Is being independent tough?! Sure is!! It takes time to sink yourself into a new routine, too! But it can also be very rewarding!

    • Angela

      Truer words have never been spoken!!! Love your insight and I’m starting a plan toward this very same goal. It’s baby steps right now but at least it’s written down and I’ve taken some action toward it. Best of luck to you!

  2. Everyone nowadays where people do not care about fellow workers should have this plan in place long before that day happens to make sure it will not to you!
    Do it now….may never need it but you never know.
    In the1970’s (I am retired) I worked for a security surveillance company. A girlfriend that was a friend of the general manager discovered that he had a private secret 3×5 index card system (like excel spread sheet type system today) which had as they say all the dirt on anyone inside and outside the company who could possibly do him harm or lose him his job with names dates places/times of all their indiscretions business (possibly fraudulent) and personal associations being married with other staff members/wives and so on. These were kept offsite in a safe place, ONLY to be used against whomever when under threat of big problems or job loss. This information was never used to my knowledge as company dissolved admirably in the 1980’s.
    When friends nowadays tell me they are worried about losing their job will not be able to pay mortgage kids school fees in large company they have worked for years. I tell them to collect this type of information about senior members of the company, and personal dept the higher the better and all their indiscretions and maybe what appears to be fraudulent behaviour with hard proof, document copies photographs dates and times married boss went to lunch with junior sectary as the lowest dirt digger.
    All to be kept at (more than one) unconnected trusted friends home without them knowing contents. Not Gym or club locker! And ONLY to be used in event of imminent job loss as last resort not anything else unless affecting own family personally.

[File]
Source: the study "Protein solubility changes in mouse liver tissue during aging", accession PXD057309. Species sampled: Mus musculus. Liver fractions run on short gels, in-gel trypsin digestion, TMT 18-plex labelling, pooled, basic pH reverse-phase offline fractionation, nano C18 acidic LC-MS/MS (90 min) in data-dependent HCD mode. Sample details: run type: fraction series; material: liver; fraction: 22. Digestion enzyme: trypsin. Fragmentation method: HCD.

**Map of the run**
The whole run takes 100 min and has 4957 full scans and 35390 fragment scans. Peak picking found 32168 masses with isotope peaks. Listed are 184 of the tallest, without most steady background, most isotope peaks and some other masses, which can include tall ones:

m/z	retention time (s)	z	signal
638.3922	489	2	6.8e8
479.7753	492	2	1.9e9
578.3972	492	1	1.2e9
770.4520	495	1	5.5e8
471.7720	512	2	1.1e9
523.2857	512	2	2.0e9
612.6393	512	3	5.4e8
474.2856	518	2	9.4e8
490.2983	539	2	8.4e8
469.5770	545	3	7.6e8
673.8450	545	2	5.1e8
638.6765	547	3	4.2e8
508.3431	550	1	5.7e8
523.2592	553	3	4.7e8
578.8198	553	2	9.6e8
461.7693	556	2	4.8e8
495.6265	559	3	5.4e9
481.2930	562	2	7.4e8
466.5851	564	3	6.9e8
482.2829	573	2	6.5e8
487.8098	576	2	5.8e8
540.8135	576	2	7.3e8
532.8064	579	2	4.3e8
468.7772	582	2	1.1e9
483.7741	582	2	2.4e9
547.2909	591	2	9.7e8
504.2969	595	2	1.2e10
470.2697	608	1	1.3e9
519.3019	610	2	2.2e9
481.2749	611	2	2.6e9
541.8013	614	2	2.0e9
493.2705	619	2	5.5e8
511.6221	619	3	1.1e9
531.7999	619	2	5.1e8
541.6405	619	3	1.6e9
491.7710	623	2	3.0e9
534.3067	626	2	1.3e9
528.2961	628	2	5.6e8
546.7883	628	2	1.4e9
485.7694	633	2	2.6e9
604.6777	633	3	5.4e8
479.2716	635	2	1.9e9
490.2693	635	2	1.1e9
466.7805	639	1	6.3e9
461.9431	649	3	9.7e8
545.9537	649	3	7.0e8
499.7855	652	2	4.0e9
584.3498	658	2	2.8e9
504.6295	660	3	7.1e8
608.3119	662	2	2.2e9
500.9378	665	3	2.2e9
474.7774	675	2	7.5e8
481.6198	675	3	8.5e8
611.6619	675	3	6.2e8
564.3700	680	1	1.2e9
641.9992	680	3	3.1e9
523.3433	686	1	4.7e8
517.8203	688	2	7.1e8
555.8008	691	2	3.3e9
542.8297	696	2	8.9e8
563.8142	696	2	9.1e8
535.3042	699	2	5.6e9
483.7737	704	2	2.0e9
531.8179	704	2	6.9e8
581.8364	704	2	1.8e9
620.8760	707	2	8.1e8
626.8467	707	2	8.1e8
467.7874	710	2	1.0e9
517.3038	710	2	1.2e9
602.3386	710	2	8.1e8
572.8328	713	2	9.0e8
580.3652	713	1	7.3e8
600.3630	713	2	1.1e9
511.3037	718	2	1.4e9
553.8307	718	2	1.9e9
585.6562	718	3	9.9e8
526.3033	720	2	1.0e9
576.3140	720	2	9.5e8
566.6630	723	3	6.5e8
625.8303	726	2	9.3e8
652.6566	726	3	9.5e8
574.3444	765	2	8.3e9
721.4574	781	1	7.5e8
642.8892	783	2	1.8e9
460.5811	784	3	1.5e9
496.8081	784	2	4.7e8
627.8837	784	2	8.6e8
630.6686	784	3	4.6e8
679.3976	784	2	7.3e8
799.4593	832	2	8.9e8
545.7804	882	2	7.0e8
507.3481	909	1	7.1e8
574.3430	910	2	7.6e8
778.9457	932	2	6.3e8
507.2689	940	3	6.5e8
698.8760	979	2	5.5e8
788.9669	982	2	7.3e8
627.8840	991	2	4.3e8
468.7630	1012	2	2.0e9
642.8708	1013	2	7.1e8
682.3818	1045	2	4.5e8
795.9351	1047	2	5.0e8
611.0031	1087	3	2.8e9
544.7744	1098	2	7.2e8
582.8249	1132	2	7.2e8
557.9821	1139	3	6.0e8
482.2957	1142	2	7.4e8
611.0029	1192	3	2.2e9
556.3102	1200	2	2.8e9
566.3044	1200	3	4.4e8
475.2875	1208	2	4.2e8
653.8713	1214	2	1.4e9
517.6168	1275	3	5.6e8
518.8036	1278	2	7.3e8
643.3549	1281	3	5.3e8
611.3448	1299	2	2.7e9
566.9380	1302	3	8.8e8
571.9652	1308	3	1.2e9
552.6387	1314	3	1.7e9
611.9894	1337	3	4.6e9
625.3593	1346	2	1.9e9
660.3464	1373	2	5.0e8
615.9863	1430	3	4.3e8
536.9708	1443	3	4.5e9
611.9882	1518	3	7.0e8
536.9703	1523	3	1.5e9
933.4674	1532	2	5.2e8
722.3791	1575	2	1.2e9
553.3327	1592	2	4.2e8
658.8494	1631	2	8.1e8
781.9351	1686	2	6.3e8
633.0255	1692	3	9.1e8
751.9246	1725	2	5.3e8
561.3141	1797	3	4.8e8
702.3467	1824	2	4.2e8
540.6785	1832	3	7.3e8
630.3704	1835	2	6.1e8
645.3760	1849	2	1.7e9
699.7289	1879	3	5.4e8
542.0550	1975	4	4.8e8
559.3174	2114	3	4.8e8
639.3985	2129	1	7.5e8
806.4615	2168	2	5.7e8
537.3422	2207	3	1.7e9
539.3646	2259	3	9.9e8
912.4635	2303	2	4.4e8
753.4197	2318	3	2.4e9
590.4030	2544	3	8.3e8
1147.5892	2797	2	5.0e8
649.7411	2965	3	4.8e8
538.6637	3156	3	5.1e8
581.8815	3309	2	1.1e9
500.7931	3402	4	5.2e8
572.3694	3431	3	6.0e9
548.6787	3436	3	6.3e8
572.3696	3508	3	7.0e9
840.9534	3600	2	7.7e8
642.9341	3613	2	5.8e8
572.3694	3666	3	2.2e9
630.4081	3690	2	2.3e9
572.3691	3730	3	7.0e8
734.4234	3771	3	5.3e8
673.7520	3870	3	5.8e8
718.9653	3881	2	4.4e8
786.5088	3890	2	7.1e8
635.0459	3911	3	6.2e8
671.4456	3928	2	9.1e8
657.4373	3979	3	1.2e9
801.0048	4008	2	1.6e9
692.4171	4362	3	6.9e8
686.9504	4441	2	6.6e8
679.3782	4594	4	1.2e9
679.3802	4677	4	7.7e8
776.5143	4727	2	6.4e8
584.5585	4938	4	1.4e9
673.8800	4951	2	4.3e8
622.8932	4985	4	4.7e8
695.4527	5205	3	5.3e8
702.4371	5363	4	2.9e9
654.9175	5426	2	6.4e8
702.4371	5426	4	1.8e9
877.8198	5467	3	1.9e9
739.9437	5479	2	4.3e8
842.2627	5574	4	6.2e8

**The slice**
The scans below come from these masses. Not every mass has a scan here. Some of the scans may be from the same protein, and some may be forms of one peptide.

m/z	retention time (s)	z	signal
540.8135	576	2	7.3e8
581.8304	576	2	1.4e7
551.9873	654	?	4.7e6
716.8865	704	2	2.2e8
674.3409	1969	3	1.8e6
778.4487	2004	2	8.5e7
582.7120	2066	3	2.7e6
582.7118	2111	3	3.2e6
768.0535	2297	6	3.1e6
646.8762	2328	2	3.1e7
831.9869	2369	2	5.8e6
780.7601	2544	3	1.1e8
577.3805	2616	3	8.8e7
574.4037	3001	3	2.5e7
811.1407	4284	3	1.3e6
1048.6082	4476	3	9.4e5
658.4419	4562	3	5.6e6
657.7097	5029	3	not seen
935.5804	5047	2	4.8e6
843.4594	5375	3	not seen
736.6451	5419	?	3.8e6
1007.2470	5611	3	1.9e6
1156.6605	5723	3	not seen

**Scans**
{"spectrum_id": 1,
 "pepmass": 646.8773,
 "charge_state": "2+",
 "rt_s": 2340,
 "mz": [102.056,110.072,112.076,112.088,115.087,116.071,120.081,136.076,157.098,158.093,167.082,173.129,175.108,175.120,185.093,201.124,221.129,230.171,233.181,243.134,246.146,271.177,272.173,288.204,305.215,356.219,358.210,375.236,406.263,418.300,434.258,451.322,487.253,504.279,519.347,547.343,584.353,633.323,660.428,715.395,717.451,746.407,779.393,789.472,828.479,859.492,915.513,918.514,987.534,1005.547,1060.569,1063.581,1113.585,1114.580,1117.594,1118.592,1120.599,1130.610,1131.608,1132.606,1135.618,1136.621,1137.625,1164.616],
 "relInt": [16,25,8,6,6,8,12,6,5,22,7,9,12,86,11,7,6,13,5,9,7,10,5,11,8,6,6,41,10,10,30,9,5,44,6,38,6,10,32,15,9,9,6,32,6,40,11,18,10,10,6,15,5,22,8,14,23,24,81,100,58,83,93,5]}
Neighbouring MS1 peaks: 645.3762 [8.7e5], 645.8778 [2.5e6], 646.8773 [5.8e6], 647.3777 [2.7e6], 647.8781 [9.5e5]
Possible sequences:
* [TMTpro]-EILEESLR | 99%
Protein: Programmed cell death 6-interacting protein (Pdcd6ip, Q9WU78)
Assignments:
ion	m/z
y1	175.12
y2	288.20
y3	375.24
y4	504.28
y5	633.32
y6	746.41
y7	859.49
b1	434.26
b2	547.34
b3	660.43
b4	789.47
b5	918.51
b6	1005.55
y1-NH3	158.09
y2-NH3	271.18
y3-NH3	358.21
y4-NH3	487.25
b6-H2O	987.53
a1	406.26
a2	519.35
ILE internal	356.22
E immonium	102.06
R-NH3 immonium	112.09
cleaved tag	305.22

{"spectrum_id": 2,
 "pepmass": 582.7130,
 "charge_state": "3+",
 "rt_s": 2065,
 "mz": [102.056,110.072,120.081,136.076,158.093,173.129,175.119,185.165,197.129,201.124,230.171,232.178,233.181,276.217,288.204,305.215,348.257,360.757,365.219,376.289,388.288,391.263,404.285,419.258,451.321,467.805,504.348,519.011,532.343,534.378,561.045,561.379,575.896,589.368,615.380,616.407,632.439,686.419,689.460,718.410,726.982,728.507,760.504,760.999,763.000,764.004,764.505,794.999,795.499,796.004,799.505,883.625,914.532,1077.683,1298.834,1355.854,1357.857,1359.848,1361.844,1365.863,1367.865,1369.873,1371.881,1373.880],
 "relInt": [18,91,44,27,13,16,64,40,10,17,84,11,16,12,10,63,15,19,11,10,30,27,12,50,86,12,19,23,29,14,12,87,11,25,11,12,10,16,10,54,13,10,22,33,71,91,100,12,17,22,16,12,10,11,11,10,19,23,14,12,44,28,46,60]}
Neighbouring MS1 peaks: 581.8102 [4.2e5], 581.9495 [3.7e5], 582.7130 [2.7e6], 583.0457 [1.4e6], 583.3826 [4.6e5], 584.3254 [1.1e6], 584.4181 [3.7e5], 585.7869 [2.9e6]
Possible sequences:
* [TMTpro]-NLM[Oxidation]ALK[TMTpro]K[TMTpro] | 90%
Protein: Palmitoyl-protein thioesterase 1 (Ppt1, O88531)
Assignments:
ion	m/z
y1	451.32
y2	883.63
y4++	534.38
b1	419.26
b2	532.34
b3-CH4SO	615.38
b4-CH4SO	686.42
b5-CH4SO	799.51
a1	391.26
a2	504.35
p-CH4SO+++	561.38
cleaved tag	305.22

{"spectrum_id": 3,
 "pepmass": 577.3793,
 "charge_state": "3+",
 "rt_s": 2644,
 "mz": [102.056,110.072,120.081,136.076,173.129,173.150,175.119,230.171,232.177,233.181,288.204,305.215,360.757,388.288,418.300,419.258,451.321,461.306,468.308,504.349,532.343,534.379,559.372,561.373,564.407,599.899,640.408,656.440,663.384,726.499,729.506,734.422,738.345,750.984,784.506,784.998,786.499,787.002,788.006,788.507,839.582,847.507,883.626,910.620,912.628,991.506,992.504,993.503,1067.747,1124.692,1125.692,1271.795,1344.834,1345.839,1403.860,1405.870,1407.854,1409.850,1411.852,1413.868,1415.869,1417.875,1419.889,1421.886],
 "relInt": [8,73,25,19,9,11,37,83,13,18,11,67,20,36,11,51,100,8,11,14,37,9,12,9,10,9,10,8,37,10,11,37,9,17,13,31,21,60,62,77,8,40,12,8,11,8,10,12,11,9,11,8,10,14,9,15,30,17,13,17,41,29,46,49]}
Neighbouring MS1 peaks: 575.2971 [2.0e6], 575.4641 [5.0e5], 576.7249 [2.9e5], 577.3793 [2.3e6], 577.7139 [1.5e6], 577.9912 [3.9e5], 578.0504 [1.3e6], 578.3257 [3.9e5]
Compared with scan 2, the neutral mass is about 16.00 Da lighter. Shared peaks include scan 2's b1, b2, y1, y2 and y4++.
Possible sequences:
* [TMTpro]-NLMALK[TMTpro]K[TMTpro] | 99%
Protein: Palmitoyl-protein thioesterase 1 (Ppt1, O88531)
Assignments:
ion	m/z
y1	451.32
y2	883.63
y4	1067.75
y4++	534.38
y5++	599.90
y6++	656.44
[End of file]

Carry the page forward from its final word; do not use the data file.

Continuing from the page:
When (if) that fateful day comes and they are summonsed without warning to the faceless personal office or manager director with the security guards about to be told to collect their belongings empty desk and leave the building in the faceless way things are done nowadays. They quietly tell the person about the information which they have and as a loyal employee would never tell anyone about but if they no longer worked for the company….. So maybe their dismissal should be reconsidered, and to pass message higher up if need be. Must NEVER ask for any pay increase or change in work conditions as this could be construed as extortion or blackmail and never repeat in front of a third party once should be enough to keep job. So faceless company bosses be afraid be very afraid unless of course you are squeaky clean with nothing to hide or things going on which should not be…..
    Your and your company’s life story could be getting the wrong sort of newspaper or authority’s attention very soon, or a happy employee continuing to work for your company or given a very handsome redundancy package to pay off his mortgage.
    Hit man may come to mind (Grin) but you never know how many copies are around and what is in them, if he hopefully to you does not have any fatal accidents. Just one more thing for boss to worry about when getting rid of the loyal little man….
    (Disclaimer: I am not suggesting for one moment that anything in my short story should actually be carried out)
    You tell NO one about this information even family, today they are all your friends tomorrow( divorce) who knows, which is why you are collecting it.

  3. I have a new boss and the first thing he said to me is how old are you and when are you going to retire. I found this so unbelivable and I was a real asset to him since I knew the job very well. I was thinking of going to a lawyer but just gave my retirement notice. I think lawyers are great in this situation and if you are young, go talk to a lawyer. They can give you great advice and also keep notes of everything, date, time, etc. It is time for us to put a stop to these arrogant people and start standing up for ourselves. It has caused me anxiety and depression and no matter how hard I tried he just had a hate on for me.

  4. I was working today on the line i wasn’t standing in the right spot so my boss grabbed me and dragged me to the right spot instead of just asking me to move over a little bit is that ok?